Punishing "Moral Crimes" in Afghanistan

afghan women protest

Afghan Young Women for Change (YWC) activists, holding placards which read "where is justice?", take part in a protest denouncing violence against women in Afghanistan in Kabul on April 14, 2012.

Despite enormous improvements to women’s livelihoods in the decade since the fall of the Taliban, much action is needed by the Afghan government and the international community.

For example, women in Afghanistan face some of the highest maternal mortality rates in the world, more than half of all girls in the country do not attend school, and many women are forced into marriage shortly after puberty.

To make matter worse, women can face the prospect of being jailed for reporting violence perpetrated against them as reported in Human Rights Watch’s new report, detailing the detention of 400 women and girls imprisoned in the country for “moral crimes”.

These “moral crimes” are not crimes at all but is discrimination by the police, the judiciary and government officials against women trying to report abusive relationships. As the report notes:

[I]n one court record that Human Rights Watch reviewed, Tahmina J., 18, said she was raped. Instead of pursuing her allegations, the court’s decision warned that women should know that it is unsafe for them to go out at night, and said the victim must not have screamed very much or someone would have heard her. The court concluded that two men took Tahmina J. to an abandoned building and “sexually assaulted” her, yet convicted her of zina and sentenced her to two-and-a-half years in prison, where she remains today.

Instead of using very scarce resources to prosecute the perpetrators of serious human rights violations against women and girls, Afghanistan is prosecuting women and girls who have not committed a crime.

Human rights – and women’s rights – must be non-negotiable. The United States must affirm that it should and will help protect Afghan women. Their human rights, their safety, their very lives must not be sacrificed as U.S. troops withdraw from the country.

Take action for Afghan women and girls now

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4 thoughts on “Punishing "Moral Crimes" in Afghanistan

  1. how the hell can the Afghani officials justify this in any logical world? are they living on the other side of Lewis Carroll's looking glass? OFF WITH THEIR APPARENTLY ABSENT HEADS ! ! !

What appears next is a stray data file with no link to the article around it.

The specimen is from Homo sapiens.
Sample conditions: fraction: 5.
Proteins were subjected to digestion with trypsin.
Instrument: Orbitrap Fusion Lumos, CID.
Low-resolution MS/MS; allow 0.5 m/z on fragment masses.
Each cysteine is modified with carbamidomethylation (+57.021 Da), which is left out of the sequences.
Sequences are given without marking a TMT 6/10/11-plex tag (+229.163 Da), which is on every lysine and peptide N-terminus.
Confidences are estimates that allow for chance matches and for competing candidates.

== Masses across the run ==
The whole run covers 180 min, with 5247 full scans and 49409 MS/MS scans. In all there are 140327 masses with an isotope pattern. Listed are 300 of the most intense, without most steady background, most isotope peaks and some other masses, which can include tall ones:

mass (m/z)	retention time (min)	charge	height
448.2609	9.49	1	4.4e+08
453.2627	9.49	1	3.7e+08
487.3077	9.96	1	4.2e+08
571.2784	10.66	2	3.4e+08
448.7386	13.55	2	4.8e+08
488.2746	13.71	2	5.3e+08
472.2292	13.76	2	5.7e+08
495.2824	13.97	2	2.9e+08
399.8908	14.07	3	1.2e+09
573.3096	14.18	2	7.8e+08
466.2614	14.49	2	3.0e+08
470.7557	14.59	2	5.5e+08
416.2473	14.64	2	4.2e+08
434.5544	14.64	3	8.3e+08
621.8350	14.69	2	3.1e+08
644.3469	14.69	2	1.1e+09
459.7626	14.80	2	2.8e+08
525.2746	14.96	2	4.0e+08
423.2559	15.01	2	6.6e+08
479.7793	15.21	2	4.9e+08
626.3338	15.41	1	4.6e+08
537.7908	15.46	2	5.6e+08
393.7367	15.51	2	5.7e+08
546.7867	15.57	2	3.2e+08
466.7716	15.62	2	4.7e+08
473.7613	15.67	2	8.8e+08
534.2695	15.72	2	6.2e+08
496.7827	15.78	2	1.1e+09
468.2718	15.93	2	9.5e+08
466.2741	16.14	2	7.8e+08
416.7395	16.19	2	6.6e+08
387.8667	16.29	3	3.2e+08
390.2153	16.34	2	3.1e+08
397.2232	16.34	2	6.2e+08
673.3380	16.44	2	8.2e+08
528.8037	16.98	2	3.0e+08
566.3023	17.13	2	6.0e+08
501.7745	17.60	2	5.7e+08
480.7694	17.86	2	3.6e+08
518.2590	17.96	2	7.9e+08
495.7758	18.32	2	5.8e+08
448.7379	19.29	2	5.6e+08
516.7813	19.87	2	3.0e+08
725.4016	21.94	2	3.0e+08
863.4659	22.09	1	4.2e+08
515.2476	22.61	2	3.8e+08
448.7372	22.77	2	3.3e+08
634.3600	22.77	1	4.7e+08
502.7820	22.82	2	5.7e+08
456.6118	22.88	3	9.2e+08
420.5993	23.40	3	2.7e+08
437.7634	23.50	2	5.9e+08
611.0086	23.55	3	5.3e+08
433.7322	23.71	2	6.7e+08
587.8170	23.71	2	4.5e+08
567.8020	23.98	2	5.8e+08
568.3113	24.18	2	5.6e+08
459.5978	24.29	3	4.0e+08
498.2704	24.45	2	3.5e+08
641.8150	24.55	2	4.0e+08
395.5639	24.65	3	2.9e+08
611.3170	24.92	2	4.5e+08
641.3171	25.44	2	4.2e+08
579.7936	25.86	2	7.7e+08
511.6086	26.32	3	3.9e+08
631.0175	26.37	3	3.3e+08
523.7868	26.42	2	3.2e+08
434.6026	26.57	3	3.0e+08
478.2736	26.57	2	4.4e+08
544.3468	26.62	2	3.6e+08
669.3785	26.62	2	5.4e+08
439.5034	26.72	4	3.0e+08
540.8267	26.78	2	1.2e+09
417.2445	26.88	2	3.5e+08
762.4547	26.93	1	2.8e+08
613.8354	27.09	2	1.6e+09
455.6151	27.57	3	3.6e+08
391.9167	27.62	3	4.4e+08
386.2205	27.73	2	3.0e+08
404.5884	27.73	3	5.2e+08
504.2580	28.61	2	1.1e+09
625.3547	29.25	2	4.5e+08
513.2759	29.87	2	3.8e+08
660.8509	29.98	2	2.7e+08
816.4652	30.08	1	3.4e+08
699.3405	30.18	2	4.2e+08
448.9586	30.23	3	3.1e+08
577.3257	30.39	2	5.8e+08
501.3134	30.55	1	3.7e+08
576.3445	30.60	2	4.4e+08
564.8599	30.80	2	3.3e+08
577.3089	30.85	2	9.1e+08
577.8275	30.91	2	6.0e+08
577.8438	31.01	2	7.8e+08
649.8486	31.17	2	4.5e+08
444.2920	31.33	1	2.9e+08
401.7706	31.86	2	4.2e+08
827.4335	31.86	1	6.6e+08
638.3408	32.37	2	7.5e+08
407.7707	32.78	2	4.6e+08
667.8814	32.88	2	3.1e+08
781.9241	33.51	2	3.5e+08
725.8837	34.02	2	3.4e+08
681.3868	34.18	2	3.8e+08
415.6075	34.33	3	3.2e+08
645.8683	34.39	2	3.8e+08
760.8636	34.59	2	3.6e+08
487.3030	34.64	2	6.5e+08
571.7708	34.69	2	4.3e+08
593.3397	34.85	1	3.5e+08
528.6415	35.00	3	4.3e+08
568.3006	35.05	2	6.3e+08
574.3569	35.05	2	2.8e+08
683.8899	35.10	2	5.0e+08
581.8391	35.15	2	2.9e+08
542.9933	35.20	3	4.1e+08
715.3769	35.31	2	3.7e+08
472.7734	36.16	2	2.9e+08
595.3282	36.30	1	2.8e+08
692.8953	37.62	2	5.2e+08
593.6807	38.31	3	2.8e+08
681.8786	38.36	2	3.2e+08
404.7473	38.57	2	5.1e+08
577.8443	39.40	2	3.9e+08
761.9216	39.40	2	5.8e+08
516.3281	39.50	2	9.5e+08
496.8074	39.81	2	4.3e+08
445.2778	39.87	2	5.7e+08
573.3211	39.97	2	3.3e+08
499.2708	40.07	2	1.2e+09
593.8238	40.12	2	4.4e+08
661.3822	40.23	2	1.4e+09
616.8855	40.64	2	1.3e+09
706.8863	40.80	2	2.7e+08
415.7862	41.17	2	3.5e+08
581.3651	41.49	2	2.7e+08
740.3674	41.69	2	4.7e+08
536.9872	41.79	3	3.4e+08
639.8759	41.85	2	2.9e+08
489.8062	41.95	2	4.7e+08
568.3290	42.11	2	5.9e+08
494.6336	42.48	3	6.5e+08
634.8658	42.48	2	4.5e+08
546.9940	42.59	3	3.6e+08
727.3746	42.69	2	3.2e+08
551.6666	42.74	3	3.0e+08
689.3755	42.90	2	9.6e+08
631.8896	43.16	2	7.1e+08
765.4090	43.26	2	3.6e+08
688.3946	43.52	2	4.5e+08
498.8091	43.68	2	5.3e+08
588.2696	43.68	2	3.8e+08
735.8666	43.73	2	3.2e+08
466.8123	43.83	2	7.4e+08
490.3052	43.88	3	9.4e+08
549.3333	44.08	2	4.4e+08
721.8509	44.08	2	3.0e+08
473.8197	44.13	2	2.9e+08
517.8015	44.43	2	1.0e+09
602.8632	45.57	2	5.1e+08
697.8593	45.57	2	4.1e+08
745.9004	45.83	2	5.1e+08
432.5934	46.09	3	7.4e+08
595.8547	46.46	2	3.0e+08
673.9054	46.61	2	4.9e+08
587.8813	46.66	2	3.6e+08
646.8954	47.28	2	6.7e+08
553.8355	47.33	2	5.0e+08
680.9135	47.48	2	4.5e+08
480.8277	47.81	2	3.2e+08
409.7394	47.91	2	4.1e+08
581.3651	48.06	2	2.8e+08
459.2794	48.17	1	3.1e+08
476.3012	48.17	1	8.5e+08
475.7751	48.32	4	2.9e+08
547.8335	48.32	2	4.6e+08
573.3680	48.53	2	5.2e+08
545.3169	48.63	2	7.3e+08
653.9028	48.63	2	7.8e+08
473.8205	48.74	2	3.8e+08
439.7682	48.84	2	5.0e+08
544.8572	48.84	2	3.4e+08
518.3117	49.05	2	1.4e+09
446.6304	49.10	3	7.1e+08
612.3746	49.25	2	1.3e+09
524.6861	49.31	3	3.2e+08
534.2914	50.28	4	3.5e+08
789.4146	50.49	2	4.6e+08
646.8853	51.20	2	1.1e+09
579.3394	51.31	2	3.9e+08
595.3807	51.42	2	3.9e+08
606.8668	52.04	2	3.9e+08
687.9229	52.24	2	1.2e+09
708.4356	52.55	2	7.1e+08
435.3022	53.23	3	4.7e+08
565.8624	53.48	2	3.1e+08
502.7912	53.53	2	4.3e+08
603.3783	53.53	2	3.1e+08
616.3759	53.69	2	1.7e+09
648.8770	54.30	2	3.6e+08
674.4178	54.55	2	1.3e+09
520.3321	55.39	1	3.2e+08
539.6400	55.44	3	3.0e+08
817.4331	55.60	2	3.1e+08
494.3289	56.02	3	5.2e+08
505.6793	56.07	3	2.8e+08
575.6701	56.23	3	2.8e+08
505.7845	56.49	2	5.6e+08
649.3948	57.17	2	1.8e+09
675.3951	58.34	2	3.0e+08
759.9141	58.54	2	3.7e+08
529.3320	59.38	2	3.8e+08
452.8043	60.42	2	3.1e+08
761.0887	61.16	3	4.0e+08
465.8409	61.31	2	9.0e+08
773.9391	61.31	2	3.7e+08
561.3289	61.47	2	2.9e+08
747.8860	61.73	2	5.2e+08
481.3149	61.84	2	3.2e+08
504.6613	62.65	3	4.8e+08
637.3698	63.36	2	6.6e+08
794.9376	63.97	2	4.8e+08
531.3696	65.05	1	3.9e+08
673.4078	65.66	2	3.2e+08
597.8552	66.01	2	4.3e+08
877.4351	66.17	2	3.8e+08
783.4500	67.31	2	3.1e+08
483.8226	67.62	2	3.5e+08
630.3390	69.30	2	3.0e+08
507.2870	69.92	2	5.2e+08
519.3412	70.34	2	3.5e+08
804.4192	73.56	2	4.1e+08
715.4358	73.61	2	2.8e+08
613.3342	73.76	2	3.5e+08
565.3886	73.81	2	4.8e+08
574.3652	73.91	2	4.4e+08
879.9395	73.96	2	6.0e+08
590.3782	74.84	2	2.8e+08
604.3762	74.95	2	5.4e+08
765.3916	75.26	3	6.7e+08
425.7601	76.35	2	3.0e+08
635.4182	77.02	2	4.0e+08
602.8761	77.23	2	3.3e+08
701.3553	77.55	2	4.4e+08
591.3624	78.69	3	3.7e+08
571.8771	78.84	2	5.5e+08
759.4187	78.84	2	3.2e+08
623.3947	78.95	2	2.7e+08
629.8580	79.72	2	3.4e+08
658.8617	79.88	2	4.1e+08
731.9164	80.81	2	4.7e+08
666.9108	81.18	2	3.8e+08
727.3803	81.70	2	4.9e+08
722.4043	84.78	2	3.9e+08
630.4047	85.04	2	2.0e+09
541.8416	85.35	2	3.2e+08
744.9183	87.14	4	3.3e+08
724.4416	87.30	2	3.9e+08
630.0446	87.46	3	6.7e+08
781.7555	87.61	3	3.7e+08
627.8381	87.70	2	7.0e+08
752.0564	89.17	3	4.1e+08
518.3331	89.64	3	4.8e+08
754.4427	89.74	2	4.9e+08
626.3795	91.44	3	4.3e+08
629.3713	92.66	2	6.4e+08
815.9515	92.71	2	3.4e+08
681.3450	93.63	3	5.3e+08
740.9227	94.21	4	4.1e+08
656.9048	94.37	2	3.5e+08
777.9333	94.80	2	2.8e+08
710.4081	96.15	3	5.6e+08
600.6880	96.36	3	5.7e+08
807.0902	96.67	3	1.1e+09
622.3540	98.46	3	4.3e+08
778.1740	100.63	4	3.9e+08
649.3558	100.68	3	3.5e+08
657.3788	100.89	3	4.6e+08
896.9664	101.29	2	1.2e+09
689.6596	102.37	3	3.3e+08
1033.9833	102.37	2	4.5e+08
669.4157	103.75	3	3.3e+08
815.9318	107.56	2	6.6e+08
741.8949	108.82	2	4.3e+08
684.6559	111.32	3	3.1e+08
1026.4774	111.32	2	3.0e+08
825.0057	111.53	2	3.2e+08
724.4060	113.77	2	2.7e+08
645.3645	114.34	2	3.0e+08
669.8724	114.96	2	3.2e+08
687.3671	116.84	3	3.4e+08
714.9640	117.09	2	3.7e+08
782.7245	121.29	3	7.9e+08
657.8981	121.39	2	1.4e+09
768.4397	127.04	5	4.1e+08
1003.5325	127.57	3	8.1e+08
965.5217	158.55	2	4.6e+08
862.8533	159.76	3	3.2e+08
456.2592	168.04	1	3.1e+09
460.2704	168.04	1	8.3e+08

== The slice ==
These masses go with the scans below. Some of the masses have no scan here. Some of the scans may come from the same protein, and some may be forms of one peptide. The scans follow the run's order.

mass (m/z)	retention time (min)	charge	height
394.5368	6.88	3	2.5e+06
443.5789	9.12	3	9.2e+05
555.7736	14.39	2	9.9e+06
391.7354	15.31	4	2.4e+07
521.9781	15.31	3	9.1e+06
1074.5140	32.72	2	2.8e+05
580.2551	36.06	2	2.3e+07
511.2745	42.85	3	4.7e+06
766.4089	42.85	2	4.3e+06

2. how the hell can the Afghani officials justify this in any logical world? are they living on the other side of Lewis Carroll’s looking glass? OFF WITH THEIR APPARENTLY ABSENT HEADS ! ! !

  3. To the young Ladys:
    We have made progress, We can see the colors on the clothing, a photo in the hand , a veil across the face, a beautiful light shinning. I would say lets give them buttons,ribbons,bows,flowers,and aTea party. The simple symbols of peace. Photos can lie, communicating is difficult.
    What give's the U.S.A the right to assault a country and then withdraw and leave the country in shambles? Brutal. We can here your words, we can see your photos,I can feel your pain in the social media. We are making progress,one step at a time. The Generation gap is large and looming.
    U.S.A. must maintain a military presence; to stand like the National guard and
    the Royal Arms of England : witness the suffering , if for no other reason , to right the disappointing choices made by our former leaders of United States leaders and give hope and protect the women and children. We really all want the same things; to love and be loved , to trust,and be trusted, to have a safe place to LIVE and raise our children, for the children are our future. I want to say I am sorry; We hurt your country, I suppose it to late to fix it yet. for it is what it is. Peace
    Linda K. Eckhoff
    U.S.A. United States of America.
    Wilmette,Illinois
    April,17th 2012 AD

  4. To the young Ladys:
    We have made progress, We can see the colors on the clothing, a photo in the hand , a veil across the face, a beautiful light shinning. I would say lets give them buttons,ribbons,bows,flowers,and aTea party. The simple symbols of peace. Photos can lie, communicating is difficult.
    What give’s the U.S.A the right to assault a country and then withdraw and leave the country in shambles? Brutal. We can here your words, we can see your photos,I can feel your pain in the social media. We are making progress,one step at a time. The Generation gap is large and looming.
    U.S.A. must maintain a military presence; to stand like the National guard and
    the Royal Arms of England : witness the suffering , if for no other reason , to right the disappointing choices made by our former leaders of United States leaders and give hope and protect the women and children. We really all want the same things; to love and be loved , to trust,and be trusted, to have a safe place to LIVE and raise our children, for the children are our future. I want to say I am sorry; We hurt your country, I suppose it to late to fix it yet. for it is what it is. Peace
    Linda K. Eckhoff
    U.S.A. United States of America.
    Wilmette,Illinois
    April,17th 2012 AD